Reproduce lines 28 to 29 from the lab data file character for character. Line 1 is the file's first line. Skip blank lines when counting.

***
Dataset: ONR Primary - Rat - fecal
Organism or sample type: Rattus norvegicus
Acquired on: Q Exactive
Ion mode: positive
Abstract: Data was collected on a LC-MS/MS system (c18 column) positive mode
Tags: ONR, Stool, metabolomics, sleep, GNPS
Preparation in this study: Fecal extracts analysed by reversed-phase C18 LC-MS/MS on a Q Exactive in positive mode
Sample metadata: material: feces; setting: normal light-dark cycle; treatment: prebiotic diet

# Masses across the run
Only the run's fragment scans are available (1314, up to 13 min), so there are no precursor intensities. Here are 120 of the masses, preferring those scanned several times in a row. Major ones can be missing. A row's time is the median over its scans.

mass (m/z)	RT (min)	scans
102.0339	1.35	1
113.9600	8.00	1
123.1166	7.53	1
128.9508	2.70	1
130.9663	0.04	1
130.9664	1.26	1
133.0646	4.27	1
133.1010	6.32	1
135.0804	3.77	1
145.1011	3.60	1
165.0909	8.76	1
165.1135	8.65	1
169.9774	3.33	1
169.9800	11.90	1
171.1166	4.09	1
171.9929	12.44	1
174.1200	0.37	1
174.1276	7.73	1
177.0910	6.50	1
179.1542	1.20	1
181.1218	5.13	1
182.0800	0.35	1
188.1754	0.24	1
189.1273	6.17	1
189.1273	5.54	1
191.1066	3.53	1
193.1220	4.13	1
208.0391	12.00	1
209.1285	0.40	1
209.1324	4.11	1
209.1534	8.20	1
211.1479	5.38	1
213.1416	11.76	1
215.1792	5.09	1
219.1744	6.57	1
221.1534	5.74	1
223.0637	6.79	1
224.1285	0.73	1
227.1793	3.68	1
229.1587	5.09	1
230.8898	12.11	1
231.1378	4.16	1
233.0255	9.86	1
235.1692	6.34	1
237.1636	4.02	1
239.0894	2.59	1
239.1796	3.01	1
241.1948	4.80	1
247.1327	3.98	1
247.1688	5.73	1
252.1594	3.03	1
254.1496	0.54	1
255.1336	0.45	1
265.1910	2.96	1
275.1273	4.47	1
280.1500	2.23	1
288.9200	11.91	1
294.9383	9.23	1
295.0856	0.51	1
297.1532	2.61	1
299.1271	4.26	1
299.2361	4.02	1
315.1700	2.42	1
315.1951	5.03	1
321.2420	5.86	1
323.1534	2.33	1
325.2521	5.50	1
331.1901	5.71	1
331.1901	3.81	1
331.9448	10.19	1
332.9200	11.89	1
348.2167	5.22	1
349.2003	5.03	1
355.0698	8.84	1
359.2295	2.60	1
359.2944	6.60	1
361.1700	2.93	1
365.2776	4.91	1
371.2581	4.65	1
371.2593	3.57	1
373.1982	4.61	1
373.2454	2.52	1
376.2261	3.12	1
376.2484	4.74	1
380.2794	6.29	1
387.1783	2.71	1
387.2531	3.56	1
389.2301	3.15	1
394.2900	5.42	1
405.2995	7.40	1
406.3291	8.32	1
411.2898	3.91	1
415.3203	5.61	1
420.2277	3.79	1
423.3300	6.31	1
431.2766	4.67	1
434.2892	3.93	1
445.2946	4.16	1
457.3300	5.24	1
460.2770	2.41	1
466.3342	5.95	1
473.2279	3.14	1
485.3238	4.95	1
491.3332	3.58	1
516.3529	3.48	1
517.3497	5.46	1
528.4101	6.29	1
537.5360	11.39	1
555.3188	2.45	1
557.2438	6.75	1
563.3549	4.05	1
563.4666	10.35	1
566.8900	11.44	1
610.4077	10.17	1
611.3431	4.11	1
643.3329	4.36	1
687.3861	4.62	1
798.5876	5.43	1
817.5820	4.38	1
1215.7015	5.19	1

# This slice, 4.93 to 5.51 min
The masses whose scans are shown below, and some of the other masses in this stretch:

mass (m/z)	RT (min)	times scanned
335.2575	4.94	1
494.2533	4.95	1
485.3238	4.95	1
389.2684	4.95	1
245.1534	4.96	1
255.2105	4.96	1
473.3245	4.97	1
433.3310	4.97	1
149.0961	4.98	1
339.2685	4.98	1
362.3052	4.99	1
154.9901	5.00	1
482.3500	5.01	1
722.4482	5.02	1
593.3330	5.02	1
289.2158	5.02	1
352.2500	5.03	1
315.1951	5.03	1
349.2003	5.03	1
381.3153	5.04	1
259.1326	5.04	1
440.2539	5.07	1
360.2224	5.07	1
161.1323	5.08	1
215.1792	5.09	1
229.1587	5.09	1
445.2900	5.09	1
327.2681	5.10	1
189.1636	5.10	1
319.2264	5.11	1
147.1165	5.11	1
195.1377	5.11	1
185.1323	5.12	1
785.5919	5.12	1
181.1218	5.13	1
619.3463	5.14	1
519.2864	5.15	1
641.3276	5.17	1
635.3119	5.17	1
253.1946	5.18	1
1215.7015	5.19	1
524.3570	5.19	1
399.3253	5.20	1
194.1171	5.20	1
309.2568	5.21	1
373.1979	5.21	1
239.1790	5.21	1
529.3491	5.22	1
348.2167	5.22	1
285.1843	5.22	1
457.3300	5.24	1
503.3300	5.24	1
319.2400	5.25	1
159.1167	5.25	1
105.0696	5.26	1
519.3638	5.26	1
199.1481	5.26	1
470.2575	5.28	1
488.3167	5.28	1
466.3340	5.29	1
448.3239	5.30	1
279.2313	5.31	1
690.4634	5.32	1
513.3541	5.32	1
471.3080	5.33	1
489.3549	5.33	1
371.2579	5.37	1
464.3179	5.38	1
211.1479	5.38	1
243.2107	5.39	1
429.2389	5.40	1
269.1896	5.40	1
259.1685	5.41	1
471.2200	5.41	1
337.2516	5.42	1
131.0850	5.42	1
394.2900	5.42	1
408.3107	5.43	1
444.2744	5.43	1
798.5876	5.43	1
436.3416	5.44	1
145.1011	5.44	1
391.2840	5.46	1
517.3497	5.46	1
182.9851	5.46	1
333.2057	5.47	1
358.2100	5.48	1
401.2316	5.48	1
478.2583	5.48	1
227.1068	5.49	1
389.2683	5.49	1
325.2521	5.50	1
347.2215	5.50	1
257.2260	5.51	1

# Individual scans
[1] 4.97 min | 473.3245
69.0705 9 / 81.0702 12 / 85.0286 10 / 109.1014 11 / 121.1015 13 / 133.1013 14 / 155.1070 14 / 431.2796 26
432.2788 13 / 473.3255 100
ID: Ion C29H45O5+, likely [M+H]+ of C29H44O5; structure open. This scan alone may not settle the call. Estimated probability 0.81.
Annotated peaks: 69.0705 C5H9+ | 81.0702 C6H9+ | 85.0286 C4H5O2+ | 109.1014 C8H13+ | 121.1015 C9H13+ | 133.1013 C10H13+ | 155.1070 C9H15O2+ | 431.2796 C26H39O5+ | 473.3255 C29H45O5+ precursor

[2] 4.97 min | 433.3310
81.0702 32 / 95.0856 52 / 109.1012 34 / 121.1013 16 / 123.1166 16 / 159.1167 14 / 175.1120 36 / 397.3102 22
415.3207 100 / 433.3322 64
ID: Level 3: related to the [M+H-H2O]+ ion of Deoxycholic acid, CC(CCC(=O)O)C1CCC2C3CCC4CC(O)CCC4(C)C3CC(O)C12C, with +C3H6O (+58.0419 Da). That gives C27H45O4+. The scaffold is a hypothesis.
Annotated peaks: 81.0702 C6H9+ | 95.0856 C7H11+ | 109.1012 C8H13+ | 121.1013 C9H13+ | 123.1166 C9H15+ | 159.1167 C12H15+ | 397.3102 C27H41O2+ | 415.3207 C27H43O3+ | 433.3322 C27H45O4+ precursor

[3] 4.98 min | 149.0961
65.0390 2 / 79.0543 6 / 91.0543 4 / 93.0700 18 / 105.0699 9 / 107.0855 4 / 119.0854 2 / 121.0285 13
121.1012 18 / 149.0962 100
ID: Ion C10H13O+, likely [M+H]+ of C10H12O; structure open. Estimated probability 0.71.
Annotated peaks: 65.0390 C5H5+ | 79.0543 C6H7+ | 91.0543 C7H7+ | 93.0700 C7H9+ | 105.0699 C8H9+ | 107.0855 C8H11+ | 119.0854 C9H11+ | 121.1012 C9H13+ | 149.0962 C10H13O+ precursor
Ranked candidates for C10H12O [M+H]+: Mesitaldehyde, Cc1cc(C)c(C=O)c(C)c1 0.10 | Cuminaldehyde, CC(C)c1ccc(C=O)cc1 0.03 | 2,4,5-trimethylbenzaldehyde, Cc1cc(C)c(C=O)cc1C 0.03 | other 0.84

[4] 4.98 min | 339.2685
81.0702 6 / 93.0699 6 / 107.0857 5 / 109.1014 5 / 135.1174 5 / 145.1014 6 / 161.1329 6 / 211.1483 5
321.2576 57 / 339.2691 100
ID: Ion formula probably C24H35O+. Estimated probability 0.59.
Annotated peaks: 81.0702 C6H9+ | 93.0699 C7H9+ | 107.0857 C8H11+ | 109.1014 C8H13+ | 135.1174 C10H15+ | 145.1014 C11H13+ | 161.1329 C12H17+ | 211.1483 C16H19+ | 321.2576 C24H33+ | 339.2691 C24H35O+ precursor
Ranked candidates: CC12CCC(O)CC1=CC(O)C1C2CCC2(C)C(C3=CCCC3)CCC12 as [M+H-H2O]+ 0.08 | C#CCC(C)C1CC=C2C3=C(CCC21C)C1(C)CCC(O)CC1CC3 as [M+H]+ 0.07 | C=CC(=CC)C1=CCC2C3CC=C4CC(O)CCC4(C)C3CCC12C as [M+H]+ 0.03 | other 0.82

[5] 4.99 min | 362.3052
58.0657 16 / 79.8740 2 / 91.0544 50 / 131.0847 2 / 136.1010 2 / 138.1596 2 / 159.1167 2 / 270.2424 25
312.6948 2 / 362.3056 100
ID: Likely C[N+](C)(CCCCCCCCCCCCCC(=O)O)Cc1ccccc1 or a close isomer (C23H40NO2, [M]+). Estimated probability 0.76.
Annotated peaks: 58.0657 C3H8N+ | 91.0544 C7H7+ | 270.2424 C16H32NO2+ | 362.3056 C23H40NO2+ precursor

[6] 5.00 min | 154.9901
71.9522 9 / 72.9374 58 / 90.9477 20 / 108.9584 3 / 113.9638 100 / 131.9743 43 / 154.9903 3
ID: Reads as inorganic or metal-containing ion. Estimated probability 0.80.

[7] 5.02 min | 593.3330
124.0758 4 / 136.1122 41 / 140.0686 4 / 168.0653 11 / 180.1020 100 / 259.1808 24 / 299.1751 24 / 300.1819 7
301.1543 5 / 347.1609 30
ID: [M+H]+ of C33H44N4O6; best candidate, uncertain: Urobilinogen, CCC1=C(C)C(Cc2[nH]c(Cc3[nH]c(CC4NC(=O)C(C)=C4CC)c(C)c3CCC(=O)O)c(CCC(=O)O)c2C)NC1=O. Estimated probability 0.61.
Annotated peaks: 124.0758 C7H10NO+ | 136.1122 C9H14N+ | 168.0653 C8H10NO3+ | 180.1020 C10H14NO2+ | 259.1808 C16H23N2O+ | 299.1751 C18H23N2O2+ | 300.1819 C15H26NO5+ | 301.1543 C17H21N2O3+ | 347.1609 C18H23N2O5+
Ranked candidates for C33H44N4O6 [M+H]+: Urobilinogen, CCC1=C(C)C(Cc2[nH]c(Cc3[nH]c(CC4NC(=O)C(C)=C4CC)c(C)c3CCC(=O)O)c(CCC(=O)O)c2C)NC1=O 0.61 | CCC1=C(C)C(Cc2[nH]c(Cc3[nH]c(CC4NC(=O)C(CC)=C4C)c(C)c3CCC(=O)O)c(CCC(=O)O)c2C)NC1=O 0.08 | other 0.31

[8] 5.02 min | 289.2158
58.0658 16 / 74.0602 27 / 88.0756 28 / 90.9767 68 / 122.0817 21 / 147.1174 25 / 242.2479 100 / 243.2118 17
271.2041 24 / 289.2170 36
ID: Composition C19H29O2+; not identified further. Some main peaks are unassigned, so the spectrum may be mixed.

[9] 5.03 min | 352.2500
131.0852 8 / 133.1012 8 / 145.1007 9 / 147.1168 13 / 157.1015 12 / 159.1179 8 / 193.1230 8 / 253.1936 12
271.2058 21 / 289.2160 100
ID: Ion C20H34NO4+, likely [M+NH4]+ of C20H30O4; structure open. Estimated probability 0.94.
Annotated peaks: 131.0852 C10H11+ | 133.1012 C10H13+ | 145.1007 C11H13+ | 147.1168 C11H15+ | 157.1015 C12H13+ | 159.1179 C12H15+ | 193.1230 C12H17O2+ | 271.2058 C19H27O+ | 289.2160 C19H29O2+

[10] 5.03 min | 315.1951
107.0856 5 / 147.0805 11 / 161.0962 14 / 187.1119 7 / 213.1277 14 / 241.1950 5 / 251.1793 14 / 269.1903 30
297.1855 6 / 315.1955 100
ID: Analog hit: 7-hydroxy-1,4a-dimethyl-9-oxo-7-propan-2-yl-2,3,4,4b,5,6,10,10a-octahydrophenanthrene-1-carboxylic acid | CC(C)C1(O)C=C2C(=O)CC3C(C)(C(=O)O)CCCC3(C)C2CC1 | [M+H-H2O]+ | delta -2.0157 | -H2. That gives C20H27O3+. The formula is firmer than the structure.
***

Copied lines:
174.1200	0.37	1
174.1276	7.73	1